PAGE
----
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In Tough Times, Local Governments Innovate

October 03, 2012 By John Anderson, Guest Commentary

Editor’s note: The economic downturn and cuts in state revenue sharing with counties, cities, towns, and school districts have forced local leaders to evaluate how they provide for their communities. The following commentary highlights several cases of creativity in local service delivery. While governments must constantly strive for efficiency and costs savings, Minnesota faces many challenges, and just doing things cheaper isn’t an exclusive solution. We must continue advocating fiscal fairness to adequately fun schools, infrastructure, community services, and progressive health care initiatives. 

Minnesota faces the reality of an aging population, rising health care costs, and an increasing demand for government services with reduced revenue. Big demographic changes in Minnesota’s future, including the retirement of the state’s 1.3 million baby boomers, will continue over the next few decades and will only amplify this trend.

This aging group will require more services, such as increased medical and long term care. At the same, as a larger portion of Minnesota’s population becomes retirees, fewer tax dollars will be available to provide public services.

The Humphrey School’s sixth annual Local Government Innovation Awards recognizes local government efforts at innovation and service redesign to meet these challenges. In addition to recognizing up to 18 local government entities for their innovative work, one awardee will receive a grant of $25,000 to continue its work.

In facing these challenges, many counties, cities, and schools have refused to let the traditional approaches of either increasing property taxes or cutting spending exclusively dictate their responses. Instead, they are also pursuing a third way: innovation and service redesign. The Local Government Innovation Awards recognizes and honors outstanding cities, counties, and schools that demonstrate results in improving local services.

Innovation can be seen in prevention strategies that eliminate the need for a service in the first place. Crow Wing County recently introduced a “release advanced planning” or RAP program in its community corrections system that has helped to reduce recidivism by 70% at its county jail.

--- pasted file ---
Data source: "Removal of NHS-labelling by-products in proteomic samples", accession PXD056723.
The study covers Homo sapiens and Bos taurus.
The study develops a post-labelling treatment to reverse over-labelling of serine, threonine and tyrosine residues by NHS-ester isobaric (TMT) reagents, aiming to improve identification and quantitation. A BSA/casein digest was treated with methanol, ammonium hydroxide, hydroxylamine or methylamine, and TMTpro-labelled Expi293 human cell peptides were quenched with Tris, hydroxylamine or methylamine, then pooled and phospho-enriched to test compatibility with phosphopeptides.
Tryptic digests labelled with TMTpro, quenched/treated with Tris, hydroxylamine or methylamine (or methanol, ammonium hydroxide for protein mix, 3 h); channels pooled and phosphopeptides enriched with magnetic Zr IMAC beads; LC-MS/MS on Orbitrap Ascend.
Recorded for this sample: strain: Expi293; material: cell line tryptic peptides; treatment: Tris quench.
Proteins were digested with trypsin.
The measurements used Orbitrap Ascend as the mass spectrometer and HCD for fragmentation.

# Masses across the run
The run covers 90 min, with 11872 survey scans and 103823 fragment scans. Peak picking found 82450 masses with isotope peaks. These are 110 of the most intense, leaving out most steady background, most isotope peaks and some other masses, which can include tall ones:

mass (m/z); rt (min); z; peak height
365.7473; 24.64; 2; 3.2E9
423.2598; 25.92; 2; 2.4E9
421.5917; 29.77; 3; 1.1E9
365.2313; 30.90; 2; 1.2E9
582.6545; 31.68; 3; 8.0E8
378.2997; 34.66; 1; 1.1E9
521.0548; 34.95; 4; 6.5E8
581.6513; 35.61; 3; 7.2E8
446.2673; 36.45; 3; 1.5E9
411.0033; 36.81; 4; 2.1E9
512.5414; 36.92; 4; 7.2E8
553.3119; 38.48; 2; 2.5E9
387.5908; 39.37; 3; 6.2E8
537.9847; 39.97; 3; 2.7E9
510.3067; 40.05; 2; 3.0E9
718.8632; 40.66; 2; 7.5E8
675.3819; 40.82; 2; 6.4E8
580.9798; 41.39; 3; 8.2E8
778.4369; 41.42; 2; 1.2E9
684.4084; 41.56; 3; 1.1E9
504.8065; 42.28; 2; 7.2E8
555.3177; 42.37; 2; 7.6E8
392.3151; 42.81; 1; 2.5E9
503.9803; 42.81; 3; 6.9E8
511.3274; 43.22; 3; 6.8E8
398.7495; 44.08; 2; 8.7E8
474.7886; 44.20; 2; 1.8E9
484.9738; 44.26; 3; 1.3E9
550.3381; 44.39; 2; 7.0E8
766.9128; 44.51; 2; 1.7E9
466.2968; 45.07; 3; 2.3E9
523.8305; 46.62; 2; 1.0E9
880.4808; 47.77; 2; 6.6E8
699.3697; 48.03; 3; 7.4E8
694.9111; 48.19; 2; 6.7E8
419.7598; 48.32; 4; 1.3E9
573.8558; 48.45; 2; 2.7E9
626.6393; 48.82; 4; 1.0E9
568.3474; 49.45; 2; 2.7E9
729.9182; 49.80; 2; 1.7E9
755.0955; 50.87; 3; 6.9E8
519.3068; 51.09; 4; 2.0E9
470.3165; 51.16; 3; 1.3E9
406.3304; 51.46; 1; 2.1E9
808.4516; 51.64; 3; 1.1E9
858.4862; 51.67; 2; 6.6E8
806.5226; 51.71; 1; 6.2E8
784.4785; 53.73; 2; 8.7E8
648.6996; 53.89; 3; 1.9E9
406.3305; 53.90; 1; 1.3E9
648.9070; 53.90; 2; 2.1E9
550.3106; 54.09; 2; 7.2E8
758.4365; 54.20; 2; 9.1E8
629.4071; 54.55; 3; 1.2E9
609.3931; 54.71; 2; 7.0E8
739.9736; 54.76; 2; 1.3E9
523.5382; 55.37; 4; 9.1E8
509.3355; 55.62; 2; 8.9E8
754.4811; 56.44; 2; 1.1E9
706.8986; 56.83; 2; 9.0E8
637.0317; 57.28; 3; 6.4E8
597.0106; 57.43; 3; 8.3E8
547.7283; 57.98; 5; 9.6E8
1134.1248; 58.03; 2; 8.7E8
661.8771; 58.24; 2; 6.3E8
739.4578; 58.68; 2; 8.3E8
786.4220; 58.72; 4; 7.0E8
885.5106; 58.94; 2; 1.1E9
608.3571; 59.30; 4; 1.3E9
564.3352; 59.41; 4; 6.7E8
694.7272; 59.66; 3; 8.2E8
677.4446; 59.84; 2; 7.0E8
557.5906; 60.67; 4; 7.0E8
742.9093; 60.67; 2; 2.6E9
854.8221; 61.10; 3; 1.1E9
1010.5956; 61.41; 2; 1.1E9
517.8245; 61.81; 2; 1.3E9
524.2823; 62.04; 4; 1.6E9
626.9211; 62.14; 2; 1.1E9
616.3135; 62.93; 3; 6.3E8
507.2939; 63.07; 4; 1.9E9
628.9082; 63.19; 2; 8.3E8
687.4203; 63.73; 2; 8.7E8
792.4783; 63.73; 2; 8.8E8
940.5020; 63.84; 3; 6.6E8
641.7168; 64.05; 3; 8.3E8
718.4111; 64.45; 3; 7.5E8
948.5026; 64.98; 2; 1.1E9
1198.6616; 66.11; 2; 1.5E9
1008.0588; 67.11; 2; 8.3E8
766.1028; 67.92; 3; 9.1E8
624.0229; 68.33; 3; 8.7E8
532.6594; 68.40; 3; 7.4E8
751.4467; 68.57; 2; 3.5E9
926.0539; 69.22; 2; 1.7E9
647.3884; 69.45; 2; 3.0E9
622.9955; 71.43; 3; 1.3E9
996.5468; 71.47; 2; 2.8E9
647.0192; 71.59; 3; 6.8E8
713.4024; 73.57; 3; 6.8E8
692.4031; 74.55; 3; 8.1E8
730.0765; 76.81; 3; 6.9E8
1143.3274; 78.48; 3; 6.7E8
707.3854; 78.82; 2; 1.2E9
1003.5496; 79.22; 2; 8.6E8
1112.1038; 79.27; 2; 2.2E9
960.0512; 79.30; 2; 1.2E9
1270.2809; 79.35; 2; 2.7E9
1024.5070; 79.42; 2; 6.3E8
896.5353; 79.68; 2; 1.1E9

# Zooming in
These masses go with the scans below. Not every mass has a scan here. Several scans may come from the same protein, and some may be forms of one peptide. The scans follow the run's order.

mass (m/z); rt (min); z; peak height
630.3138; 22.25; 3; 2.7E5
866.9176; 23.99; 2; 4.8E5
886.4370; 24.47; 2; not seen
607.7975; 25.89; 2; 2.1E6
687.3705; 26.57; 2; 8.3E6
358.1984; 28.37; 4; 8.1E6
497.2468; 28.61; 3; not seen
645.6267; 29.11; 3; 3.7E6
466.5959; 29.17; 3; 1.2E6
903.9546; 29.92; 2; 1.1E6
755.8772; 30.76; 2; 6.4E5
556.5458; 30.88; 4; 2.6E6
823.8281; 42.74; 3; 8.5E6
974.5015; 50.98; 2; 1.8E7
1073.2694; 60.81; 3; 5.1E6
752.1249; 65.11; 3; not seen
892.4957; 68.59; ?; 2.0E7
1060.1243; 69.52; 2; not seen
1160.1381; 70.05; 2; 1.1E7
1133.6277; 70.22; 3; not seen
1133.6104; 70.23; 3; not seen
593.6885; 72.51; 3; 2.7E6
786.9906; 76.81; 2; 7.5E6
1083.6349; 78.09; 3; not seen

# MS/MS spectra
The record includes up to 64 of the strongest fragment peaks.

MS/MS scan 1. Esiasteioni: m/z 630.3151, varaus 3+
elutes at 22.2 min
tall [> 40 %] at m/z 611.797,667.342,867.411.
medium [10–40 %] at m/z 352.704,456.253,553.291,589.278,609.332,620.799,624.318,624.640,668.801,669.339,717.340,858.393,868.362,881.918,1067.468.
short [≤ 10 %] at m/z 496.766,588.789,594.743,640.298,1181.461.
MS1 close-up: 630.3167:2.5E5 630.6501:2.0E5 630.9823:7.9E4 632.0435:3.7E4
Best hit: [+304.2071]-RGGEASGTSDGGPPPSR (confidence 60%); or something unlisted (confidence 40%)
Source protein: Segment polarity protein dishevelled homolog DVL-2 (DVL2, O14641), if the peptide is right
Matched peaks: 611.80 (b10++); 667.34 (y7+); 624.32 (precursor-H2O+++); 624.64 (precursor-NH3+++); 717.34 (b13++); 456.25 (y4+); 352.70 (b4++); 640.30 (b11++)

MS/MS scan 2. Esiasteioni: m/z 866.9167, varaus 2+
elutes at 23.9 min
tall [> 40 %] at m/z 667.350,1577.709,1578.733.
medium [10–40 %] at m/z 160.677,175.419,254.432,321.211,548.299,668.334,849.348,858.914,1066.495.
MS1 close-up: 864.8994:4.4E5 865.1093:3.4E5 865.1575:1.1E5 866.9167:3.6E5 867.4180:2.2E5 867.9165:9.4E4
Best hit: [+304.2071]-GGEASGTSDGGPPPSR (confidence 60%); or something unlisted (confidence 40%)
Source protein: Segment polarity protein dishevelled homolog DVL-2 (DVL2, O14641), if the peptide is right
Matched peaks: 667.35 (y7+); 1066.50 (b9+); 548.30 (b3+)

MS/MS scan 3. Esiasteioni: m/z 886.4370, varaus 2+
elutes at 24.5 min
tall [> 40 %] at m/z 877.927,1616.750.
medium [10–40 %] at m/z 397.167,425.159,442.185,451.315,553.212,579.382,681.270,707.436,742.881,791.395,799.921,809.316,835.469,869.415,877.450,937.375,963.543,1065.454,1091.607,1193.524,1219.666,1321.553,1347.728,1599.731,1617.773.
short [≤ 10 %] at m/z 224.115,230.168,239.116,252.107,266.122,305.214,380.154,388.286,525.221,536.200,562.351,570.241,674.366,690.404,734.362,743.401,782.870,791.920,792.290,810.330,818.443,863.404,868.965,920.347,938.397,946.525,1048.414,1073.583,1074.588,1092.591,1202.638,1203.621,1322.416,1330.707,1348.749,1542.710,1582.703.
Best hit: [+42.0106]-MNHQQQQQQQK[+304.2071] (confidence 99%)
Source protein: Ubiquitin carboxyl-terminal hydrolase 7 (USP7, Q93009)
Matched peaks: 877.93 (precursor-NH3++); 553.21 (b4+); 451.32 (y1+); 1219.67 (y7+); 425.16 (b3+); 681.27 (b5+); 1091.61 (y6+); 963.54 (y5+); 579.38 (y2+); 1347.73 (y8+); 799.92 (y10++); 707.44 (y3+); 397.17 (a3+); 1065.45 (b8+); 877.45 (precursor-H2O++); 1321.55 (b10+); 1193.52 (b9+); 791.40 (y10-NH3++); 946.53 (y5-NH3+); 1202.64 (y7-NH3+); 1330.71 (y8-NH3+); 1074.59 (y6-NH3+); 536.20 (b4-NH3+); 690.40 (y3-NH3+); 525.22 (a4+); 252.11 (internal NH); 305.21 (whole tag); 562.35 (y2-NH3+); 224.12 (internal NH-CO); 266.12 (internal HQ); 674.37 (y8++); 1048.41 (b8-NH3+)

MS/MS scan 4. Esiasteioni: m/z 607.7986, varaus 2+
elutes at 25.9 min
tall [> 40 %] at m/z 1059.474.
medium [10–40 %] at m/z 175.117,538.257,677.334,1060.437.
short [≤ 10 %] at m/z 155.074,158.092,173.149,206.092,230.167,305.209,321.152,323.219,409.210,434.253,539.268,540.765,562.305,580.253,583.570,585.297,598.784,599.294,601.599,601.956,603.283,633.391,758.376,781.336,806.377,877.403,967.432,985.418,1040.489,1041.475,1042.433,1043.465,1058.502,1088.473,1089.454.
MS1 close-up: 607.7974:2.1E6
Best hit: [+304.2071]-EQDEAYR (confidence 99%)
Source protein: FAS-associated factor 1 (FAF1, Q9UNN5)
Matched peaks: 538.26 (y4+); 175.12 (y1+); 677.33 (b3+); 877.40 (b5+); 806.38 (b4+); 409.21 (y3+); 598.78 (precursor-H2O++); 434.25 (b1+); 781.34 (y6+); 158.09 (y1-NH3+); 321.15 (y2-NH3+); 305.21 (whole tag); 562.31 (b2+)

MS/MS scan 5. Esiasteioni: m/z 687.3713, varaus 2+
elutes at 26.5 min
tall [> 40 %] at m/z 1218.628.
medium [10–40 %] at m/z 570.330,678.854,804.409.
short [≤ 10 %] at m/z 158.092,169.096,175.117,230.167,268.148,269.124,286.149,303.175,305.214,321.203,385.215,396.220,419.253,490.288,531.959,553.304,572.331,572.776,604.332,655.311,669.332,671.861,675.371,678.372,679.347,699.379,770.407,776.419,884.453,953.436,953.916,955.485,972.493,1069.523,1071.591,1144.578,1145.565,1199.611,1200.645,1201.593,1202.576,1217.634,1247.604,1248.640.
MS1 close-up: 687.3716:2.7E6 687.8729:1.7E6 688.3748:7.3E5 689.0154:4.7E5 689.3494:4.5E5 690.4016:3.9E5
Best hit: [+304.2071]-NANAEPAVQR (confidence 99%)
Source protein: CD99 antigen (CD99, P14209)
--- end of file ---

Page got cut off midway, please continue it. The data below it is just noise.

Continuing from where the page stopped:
Minneapolis Public Schools embraced service redesign and decided to provide Metro Transit passes to over 4,000 high school students this year to increase students’ access to before and after school activities and reduce unexcused absences. The use of incentives and charges can also improve services; recently the City of Chanhassen introduced a new fifth tier in its water pricing for its biggest users of municipal water, while also working to promote water conservation.

Some local government entities have also approached building infrastructure in new, innovative ways. The cities of Bloomington, Eden Prairie, and Edina partnered with the Minneapolis/St. Paul International Airport Police Department to build a new 28,000 square foot training center called the South Metro Public Safety Training Facility. The cities of Maplewood and North St. Paul recently entered into a joint powers agreement to share recreational facilities, programming and staffing.

There are many more examples of local government innovation happening across the state, and the Local Government Innovation Awards aims to highlight and recognize innovative work happening in Minnesota. In keeping with previous years, up to 18 local government entities will be recognized as award winners for their work.

But there’s also a twist.

This year, Minnesotans can cast their vote to help determine the entrant that will receive $25,000 to continue local government innovation and redesign work!

The Awards has started accepting entries which are open through noon on November 2, 2012. Learn more and begin preparing your entry at

John Anderson is an organizer currently working on the 6th annual Local Government Innovation Awards project sponsored by the Bush Foundation's  InCommons initiative and the Hubert H. Humphrey School of Public Affairs. Other project partners include the Association of MN Counties, the League of Minnesota Cities, and the MN School Boards Association.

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